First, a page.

Salvek ignored the comment, rather than analyze the truth of it, and continued on.

“I will serve as your first officer if assigned or Captain if I must, but my place in The Alchemy Project, and my ultimate mission is to complete the work Lair Kellyn and I have started. Your place however, is on the bridge. I think you believe that as I do, or I would not be here. If I am wrong, and you and Captain O’Sullivan truly wish to remain here, then you certainly have earned an early retirement, and I will go in peace.”

“Damn you, you would wouldn’t you?” Liis shook her head and laughed a little. “Go in peace. I truly envy you that ability, Salvek, at times like this. Don’t you understand, I.” She stopped, and she hurried past him, out of the room. The air within it suddenly felt stifling, the weight of recent events permeating it and overwhelming every molecule of oxygen until it was just too heavy to breathe.

Salvek folded his hands behind him as was his custom and walked slowly after her, allowing her the chance to put the distance she felt she needed between them for a moment before once again demanding that she pay him attention.

He found her standing beneath the tall Poplar that sheltered the land with the shadows of her conflicting memories. Times good and bad were woven together in and outside of it, alive in every limb, every branch, every leaf of the tree and she leaned her arm upon the trunk and her head down atop it.

She heard his footsteps as he approached but did not look up at him. He simply waited in silence for her to speak, knowing that eventually, she would.

Seconds turned to minutes, and it was a long time before she finally looked up at him. Her eyes burned as dry as the deserts of his home world though she wished that tears would come to quell the pain. It added to her frustration now that not even sorrow would come easily to her through the wall she had built around herself. The barrier was tall and stretched on far beyond the ability of the mind’s eye to see, blocking everyone she cared about from reaching her and her from helping them.

Eight hundred and seventy-one people, Salvek.” She whispered in a hoarse, haunting rasp. “And do you know what the first thing on my agenda is tomorrow morning?”

Salvek did not answer.

”Do you?” She shouted, stopping herself just short of bashing her left fist, wedding rings and all, into the bark of the tree.

Just before her hand made contact with it she froze, and painfully she uncurled her fingers in slow motion. She stared down at the symbol on her signet ring, and ran the index finger of her right hand over it.

She closed her eyes, and then slowly wrapped her arms around herself to try to fend off a chill that came from inside of her, not from the atmosphere around her.

“No.” Salvek said at last. “I do not.”

“I have to walk into a lecture theater at Starfleet Academy, filled with representative members of the surviving families of those eight hundred and seventy-one people who died serving aboard the Zenith. Then I get to try to tell them something that will bring them peace. But there is nothing.” Her voice broke as she leaned her back up against the tree and stared into the sky. Suddenly, she just wished that Keiran were here. “There is nothing I can give them that is going to mean a damned thing.”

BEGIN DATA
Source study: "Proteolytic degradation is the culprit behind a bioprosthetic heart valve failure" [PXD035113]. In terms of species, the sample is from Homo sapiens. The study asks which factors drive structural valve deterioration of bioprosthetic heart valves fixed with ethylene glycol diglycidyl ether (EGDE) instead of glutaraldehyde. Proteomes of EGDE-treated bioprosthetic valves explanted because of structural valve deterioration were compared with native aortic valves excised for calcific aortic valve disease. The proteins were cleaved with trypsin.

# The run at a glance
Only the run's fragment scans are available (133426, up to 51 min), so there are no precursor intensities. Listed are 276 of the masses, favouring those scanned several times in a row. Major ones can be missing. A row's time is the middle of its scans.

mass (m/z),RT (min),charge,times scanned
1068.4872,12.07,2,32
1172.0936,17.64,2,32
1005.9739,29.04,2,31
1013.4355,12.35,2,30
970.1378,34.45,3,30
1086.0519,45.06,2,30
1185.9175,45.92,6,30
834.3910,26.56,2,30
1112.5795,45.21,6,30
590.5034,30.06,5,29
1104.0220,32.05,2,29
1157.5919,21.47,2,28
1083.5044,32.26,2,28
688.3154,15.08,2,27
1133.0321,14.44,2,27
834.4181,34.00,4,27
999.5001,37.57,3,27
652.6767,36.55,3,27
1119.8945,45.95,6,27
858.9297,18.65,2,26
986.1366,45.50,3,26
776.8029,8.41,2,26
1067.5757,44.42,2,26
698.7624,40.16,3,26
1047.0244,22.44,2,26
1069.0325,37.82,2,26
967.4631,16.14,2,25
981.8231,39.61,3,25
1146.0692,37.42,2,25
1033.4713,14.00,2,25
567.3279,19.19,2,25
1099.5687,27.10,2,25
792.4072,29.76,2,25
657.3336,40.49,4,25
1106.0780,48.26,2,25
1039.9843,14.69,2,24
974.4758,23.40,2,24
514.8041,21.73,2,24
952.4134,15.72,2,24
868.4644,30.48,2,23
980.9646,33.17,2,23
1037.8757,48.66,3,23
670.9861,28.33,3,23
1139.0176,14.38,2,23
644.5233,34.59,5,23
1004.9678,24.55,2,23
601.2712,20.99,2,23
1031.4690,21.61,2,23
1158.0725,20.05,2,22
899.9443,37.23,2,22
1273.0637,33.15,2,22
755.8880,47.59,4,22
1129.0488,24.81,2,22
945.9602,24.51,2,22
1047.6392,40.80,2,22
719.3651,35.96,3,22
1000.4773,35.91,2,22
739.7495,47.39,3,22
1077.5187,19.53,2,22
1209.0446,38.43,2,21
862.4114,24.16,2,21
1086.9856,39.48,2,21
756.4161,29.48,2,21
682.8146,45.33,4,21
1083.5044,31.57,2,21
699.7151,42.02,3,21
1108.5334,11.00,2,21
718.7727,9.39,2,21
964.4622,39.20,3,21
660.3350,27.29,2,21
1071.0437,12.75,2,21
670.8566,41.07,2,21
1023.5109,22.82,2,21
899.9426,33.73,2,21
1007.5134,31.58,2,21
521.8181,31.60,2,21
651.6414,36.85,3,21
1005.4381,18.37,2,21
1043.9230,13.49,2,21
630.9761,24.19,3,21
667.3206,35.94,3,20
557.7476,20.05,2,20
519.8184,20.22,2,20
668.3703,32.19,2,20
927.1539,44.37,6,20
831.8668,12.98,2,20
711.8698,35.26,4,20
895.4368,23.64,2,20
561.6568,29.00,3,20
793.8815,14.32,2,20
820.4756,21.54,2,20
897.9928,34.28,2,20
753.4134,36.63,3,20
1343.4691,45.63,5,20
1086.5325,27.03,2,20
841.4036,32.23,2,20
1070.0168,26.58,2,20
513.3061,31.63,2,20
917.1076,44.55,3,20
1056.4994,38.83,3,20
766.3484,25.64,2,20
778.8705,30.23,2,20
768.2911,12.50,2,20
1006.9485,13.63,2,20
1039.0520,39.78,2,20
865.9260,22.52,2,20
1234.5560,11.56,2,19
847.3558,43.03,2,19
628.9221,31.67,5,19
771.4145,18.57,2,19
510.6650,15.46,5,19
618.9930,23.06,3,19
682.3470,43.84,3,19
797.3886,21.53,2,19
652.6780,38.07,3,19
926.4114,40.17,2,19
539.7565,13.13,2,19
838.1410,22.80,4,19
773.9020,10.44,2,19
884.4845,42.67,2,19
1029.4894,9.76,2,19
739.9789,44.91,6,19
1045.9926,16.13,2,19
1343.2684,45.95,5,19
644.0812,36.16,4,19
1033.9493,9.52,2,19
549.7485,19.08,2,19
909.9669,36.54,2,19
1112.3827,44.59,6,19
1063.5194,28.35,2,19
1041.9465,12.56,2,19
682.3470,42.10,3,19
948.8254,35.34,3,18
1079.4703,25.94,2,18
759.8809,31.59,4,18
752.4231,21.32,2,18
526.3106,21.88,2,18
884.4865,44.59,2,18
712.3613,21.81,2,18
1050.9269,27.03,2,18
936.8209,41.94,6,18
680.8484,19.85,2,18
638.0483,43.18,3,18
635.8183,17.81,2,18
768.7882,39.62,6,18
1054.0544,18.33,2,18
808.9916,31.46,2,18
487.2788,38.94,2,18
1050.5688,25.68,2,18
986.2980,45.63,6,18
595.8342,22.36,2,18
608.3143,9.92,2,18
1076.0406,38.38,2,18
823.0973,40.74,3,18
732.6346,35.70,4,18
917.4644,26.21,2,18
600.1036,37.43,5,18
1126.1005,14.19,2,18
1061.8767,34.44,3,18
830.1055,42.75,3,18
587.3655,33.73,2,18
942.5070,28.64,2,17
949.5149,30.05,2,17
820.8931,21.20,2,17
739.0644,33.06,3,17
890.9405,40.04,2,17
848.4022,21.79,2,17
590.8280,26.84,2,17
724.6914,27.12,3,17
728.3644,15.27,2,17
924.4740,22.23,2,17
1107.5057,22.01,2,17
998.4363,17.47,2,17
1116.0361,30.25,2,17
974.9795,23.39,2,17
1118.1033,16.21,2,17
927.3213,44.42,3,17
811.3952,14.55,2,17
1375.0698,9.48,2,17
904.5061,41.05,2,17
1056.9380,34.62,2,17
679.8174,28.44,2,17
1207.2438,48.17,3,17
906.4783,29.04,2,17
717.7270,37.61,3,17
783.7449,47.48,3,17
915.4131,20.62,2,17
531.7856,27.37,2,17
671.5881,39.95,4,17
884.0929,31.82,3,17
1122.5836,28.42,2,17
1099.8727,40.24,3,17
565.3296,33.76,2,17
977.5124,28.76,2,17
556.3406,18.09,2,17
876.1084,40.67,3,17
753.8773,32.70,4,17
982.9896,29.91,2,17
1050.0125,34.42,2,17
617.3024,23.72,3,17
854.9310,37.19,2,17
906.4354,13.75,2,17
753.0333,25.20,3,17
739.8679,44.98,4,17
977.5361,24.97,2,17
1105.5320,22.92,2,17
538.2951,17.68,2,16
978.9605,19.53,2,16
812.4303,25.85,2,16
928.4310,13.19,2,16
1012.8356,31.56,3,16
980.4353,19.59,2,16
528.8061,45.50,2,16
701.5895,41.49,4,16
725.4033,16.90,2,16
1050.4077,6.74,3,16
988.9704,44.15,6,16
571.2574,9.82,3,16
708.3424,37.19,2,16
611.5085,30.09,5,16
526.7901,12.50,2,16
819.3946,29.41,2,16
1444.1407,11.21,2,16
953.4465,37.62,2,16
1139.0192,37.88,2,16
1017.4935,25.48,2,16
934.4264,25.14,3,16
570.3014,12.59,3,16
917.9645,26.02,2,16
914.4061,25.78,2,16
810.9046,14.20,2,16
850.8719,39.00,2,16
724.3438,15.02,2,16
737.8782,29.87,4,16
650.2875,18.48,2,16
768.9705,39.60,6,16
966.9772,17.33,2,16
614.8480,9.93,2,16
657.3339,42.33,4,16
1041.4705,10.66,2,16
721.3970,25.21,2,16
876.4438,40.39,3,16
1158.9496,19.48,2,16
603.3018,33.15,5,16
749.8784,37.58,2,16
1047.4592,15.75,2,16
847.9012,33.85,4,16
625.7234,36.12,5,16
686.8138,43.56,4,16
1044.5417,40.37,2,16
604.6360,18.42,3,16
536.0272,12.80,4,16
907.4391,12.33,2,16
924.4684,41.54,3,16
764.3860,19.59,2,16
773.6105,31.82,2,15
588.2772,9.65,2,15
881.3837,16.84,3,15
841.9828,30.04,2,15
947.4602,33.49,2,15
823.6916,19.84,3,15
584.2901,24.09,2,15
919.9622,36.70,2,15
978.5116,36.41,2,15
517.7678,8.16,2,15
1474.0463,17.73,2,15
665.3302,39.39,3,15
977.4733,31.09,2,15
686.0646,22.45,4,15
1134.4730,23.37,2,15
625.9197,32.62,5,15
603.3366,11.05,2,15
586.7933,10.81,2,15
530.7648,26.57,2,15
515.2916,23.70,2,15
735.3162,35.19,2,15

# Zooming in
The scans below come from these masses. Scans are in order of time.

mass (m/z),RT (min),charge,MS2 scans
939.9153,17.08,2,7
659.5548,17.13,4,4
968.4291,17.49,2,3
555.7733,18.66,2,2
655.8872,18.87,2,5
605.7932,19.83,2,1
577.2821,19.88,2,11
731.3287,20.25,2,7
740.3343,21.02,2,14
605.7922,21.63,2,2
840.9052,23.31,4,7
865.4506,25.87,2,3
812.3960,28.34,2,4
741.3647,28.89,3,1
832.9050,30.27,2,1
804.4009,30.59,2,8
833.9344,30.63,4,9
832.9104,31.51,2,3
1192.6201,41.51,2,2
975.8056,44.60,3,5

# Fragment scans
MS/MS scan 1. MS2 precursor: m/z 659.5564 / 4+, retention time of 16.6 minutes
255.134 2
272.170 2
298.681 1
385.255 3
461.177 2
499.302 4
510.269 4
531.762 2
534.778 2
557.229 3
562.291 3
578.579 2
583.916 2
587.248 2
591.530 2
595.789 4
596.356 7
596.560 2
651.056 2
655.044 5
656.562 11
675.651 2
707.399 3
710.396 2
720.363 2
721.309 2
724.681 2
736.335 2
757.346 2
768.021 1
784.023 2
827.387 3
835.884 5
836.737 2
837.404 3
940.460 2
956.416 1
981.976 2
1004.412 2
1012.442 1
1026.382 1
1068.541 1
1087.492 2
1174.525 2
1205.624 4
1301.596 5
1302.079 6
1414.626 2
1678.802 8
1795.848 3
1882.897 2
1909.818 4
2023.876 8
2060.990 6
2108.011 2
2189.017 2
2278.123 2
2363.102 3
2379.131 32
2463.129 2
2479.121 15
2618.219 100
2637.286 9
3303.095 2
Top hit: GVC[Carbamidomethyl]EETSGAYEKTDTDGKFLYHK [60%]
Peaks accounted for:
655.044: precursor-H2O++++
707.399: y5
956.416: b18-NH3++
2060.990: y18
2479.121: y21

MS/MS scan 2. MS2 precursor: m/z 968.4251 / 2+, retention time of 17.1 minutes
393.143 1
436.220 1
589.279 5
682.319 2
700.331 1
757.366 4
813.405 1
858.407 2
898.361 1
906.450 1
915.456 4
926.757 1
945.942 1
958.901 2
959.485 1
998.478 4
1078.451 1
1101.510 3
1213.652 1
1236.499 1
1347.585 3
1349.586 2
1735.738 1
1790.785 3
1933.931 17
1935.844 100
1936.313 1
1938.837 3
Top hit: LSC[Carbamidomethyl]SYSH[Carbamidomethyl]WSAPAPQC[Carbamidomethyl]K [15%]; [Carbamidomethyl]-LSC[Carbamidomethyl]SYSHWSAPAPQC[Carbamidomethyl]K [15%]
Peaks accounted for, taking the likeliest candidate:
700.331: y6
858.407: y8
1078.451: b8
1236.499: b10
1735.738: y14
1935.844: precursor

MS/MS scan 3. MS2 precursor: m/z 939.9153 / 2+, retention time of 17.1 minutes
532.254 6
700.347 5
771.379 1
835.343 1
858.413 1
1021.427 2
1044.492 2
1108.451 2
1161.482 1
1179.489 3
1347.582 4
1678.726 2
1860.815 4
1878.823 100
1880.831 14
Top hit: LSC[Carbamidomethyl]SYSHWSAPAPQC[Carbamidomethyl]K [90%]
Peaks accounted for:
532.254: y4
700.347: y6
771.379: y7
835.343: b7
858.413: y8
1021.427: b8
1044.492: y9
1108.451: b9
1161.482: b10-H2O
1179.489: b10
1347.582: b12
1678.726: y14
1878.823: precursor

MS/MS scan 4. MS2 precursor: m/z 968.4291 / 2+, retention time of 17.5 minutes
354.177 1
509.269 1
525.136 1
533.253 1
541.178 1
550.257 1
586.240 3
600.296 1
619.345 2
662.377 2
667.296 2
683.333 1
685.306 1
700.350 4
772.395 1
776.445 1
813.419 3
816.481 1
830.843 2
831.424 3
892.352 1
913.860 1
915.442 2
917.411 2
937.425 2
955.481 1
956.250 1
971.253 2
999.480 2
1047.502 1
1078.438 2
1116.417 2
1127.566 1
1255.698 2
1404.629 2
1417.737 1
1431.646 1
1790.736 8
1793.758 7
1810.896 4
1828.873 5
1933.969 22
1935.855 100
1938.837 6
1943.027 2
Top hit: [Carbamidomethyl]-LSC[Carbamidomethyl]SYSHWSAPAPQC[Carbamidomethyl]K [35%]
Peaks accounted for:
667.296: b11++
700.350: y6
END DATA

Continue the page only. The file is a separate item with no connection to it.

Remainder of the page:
“Then why are you going?” Salvek asked.

“Because.” She answered quickly and with conviction. “It’s the right thing to do.” She stared off at the horizon, and even though Keiran was not there she could visualize his figure rising over the hills and into view.

None of the families of those eight hundred and seventy-one lost souls would have any such satisfaction. She remembered experiencing the pain that they would have to now endure, with the critical difference being that theirs would see no end with a correction of the timeline later.

This was the new reality, for all of them.

“There will be speeches, and candles. Holographic tributes and medals awarded in velvet boxes from white-gloved Admirals.” She droned. “Then everyone there will go home and the beds of their spouses or children or parents will be just as empty as when they left.”

“But they will have the chance to share the grief with each other, and feel strength in knowing they are not alone, and their loved ones are not forgotten.” Salvek knew from his experiences with emotional races that loneliness was often the must crushing emotion during times of loss. “They will look into your eyes and see the character of the woman who did everything in her power in the attempt to save them.”

“Everything in my power wasn’t enough! I failed!” She cried, shivering again and turning away. Her words echoed in the vast space around them, and then her voice dropped so that he could barely detect it, even with his especially keen hearing.

“I should have done more.” She whispered into the mist.

"Did Captain O'Sullivan also fail?"

“No.” Liis shook her head, completely convinced of what she was saying. “He did everything he could.”

”What about Lair Kellyn and the crew of the Alchemy? Did they fail as well?”

”Hell no, Kellyn should get a medal. If they hadn’t come back there would be several hundred other families in mourning right now.” Liis thought of the O’Sullivans and how much they all loved Keiran. “Mine included.”

“Then how is it logical to apply the term failure to yourself if the two other commanding officers who were also at work during the crisis did not fail in your eyes?”

“Because it was MY JOB to bring them home!” Liis dropped down to the ground, and pulled her knees up to her chest. Her arms and head rested upon them and Salvek was now beginning to wonder if there was anything he could possibly say to her that would change her mind.